11. Hi Lisa, I’m just speaking as someone who happens to have had a liberal arts degree & then realized I needed tech knowledge too. Happily, our local community college was just starting up a program in manufacturing technology in conjunction with the large commercial aircraft company with manufacturing facilities in our area. BTW I was happy & proud to see a chemist from my alma mater, WSU, quoted in that article about the ICQC boycott!

    1. @Megan, Oh one can definitely learn after college. I might do it myself:). And sounds like a great program. I appreciate industry/academia partnerships that support training and human resource development, not just lucrative patents.

  12. I love this post, and your penultimate statement: “Don’t encourage your girl to enter science so she can get a job. Do it so she can shape the future.”

    I believe we really need to think about that more, how we are shaping the future, and who we are empowering to do the shaping. It is not something to take for granted.

  13. It’s all about deemphasizing gender roles … if we get rid of the notion of coding and other’s comparatively male heavy industries as men’s work and other types of work as women’s work, then we can begin to even the scales a bit!

  14. I would never encourage a girl in particular to get into this field. It’s extremely ageist, so unless you rise to the top very quickly you will be unemployable well past the time you would in say the medical field. Advertising is about the only other comparable field I can think of that has this extreme age bias. I was turfed at 50, nobody in my company was over 55 except for one manager. A smart girl is better off doing what your daughter did, or getting into pharmacy, nursing, even law or engineering.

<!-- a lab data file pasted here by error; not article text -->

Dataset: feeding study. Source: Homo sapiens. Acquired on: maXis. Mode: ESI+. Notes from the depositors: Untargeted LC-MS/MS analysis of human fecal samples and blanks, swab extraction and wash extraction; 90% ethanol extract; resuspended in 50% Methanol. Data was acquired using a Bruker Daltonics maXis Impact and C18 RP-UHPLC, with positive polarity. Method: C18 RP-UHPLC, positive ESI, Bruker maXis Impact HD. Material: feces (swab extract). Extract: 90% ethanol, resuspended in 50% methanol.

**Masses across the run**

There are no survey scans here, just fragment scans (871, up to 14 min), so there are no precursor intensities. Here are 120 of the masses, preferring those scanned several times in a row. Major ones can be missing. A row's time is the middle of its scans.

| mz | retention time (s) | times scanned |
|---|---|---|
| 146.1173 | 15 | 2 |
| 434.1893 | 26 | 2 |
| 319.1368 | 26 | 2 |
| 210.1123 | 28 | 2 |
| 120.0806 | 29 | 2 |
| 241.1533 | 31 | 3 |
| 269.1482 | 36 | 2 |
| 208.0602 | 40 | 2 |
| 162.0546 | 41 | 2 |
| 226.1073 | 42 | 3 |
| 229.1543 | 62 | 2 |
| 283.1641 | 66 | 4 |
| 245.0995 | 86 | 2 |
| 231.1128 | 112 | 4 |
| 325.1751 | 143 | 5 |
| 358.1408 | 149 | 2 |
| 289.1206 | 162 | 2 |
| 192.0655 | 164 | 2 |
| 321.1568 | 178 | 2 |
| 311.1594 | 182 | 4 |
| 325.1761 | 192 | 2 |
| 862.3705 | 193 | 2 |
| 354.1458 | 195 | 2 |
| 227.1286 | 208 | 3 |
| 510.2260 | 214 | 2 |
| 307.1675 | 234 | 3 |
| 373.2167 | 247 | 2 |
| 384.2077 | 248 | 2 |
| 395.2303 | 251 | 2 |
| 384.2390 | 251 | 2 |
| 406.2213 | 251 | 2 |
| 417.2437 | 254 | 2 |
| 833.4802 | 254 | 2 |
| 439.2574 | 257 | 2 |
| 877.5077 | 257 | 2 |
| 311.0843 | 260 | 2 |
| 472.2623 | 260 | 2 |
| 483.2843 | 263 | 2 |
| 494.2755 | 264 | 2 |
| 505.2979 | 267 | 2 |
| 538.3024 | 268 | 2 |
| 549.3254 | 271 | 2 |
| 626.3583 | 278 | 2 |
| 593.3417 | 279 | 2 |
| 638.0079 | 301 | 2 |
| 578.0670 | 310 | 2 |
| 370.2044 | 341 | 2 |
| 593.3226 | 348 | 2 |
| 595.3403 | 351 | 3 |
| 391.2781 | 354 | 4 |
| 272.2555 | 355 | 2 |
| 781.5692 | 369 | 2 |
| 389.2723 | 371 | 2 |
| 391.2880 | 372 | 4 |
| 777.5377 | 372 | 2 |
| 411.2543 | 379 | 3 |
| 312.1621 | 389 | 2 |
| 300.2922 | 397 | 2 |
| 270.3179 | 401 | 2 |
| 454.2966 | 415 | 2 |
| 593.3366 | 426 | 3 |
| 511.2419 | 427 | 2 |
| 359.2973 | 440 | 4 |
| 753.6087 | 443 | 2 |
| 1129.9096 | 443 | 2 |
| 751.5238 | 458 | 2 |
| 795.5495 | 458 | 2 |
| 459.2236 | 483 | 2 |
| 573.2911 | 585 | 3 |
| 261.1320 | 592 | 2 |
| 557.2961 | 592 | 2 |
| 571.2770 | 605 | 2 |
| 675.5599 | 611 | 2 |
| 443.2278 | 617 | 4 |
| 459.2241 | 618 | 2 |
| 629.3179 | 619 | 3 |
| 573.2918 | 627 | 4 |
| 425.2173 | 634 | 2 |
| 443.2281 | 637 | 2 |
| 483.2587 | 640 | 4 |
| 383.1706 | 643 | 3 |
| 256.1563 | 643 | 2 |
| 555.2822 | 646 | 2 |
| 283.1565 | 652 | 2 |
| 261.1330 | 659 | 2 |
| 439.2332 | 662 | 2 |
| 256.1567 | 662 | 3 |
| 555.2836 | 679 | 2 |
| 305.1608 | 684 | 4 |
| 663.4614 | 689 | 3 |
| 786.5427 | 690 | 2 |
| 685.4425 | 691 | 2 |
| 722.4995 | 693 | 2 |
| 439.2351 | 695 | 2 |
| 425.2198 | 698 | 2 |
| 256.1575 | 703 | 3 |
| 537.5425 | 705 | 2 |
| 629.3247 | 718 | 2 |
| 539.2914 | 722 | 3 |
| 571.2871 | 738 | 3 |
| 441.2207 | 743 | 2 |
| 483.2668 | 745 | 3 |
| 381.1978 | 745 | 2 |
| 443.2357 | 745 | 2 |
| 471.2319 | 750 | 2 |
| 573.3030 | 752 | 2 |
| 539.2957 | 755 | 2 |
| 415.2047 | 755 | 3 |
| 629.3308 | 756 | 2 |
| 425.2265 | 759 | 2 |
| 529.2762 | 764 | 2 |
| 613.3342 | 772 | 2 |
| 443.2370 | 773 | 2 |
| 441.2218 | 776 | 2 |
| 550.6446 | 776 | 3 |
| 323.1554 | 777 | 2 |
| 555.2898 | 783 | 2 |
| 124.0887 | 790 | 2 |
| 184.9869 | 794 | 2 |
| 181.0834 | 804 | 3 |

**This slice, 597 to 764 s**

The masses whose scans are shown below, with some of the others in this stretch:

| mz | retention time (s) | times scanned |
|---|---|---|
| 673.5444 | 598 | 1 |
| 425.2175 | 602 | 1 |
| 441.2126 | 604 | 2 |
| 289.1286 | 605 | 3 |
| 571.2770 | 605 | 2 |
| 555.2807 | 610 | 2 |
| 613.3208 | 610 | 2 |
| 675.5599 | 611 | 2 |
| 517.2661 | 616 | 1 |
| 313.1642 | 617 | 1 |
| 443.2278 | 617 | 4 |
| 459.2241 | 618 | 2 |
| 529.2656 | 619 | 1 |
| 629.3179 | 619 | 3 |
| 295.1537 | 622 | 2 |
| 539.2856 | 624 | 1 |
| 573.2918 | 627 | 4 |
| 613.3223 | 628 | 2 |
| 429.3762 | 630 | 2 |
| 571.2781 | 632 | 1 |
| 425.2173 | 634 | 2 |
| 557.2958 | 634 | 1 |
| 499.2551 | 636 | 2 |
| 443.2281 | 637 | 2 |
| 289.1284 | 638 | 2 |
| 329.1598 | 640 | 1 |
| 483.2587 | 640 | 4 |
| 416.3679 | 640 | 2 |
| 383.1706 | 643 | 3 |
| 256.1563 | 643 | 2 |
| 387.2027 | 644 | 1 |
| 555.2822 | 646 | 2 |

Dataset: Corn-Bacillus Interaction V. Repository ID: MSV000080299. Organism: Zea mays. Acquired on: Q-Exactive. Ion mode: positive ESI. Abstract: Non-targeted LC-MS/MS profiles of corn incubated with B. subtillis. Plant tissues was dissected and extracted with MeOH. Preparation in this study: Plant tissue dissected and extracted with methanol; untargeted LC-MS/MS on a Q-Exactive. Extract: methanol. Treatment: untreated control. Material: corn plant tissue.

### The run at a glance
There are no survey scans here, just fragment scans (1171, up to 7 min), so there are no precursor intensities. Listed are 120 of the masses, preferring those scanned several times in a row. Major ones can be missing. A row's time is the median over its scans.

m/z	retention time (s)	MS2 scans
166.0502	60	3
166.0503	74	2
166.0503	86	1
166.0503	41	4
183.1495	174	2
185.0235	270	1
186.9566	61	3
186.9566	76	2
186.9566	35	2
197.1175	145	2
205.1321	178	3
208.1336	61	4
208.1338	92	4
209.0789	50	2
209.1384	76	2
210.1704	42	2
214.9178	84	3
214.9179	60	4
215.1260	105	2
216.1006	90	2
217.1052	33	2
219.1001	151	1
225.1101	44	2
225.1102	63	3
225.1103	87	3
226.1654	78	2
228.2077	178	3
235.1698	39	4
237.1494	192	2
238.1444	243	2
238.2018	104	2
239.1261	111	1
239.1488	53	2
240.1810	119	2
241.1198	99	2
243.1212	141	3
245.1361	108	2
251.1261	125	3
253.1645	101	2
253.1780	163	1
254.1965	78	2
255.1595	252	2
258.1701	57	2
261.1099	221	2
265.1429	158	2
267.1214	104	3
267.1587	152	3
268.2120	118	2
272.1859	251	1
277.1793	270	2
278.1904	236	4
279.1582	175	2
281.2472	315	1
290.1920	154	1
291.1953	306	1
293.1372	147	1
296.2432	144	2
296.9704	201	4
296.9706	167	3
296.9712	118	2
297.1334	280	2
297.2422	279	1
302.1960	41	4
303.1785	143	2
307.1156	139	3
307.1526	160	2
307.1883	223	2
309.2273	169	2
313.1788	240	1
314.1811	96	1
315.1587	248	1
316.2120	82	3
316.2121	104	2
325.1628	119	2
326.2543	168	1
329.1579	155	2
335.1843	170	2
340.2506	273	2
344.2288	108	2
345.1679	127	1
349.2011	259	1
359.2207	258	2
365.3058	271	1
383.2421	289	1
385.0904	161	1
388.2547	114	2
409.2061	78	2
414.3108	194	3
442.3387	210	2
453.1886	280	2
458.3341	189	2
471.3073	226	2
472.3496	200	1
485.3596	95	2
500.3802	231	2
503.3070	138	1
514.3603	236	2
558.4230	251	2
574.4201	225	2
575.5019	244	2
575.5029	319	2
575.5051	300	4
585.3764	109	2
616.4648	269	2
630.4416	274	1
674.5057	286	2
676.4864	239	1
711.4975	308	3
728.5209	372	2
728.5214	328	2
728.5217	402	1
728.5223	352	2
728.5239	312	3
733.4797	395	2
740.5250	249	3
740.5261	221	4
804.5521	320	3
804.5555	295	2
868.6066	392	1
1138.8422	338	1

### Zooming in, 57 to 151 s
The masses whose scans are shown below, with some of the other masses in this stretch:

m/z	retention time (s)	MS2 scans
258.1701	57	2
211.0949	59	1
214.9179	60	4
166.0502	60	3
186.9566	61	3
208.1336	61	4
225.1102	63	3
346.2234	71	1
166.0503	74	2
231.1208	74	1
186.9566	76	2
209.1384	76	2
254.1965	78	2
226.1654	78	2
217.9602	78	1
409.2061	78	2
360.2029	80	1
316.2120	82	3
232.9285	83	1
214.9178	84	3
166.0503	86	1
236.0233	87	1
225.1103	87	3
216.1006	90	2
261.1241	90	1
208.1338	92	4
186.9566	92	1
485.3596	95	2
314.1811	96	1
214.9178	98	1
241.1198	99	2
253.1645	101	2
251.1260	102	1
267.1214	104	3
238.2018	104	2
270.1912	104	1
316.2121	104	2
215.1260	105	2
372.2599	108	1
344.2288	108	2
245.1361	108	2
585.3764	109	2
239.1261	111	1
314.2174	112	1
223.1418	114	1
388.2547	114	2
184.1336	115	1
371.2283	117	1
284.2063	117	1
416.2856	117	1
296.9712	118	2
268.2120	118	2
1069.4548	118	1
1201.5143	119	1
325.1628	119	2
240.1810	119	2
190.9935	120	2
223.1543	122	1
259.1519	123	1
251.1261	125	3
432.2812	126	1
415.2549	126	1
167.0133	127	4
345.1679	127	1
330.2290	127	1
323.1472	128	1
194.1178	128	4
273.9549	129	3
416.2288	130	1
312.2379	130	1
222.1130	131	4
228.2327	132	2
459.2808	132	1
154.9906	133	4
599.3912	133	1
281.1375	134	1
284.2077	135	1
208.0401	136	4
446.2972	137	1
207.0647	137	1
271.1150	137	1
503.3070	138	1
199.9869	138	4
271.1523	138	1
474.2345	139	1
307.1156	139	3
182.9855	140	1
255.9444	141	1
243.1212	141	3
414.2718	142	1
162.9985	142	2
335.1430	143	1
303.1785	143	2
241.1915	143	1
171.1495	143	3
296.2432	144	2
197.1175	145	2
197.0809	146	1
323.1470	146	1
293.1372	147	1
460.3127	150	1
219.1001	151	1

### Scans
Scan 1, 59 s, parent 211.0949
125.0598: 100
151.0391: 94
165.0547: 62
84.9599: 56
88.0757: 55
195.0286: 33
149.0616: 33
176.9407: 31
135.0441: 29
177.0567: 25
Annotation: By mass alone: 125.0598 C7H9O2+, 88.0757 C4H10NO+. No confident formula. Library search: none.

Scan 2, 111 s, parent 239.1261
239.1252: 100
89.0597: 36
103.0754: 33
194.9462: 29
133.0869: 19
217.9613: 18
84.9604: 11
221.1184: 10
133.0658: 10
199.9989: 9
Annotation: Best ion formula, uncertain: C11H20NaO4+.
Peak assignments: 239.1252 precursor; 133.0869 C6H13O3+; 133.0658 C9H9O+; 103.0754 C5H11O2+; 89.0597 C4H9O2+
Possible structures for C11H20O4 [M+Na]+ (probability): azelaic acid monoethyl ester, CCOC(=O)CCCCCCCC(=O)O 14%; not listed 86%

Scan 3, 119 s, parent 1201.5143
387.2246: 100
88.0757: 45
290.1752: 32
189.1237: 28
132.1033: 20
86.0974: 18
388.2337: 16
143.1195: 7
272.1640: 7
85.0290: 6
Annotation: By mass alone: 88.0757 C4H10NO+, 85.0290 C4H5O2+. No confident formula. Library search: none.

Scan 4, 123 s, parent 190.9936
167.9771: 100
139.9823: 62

1. @Vera, That’s true to a certain extent. But startup culture is all about who you know, so at any age, if you have a network that includes the young, and you’ve offered value, they will keep you around;).

  15. Managers at one of the tech companies I worked with had a scoring system for candidates that deducted points for children (and for a domestic partnership), till HR caught them and clamped down. A colleague still there told me, “They still have ways of finding out and penalizing people. They call having kids a ‘drag coefficient’.

    Still, I would encourage a woman to go into CompSci, just as my father encouraged women to go into medicine in the 1930s… and they will benefit from women in tech speaking candidly about the environment.

    1. @Duchesse, That is a dreadful story!

      And I do believe in the sheer power of numbers. Some of the change comes from loudly pointing out injustice, some from shifting the statistics slowly, slowly, slowly.

  16. I just read an article about True & Co, started by a woman using “big data” to make it easier to find a bra that fits. Here is their site –

    I tried it and, given my answers to their questionnaire, it actually recommended the brand and style that I have so far found fits me best – I am going to try their other recommendations to see if I find some additional styles that work for me!

  17. Coming late to the party, but really appreciate this post. Wish someone had talked to me about these issues when I was younger! I also majored in English and am getting an MBA, and it is so hard to wrap my brain around the more precise subjects like finance and data analysis/statistics.

    My classmates from India and China, both women and men, were taught to practice subjects like math and science until they could perfect the problems. Failure was not an option for them. Would a little bit of this repetition and toughness served me, and other American students, particularly women? Yes, probably. But it’s not a value our parents enforced.

    Now I’m looking at design research, a field that mixes creativity with business and social science analysis.

    Looking forward to hearing more about the business you may be starting! Hope you find a great tech partner, whoever he or she may be.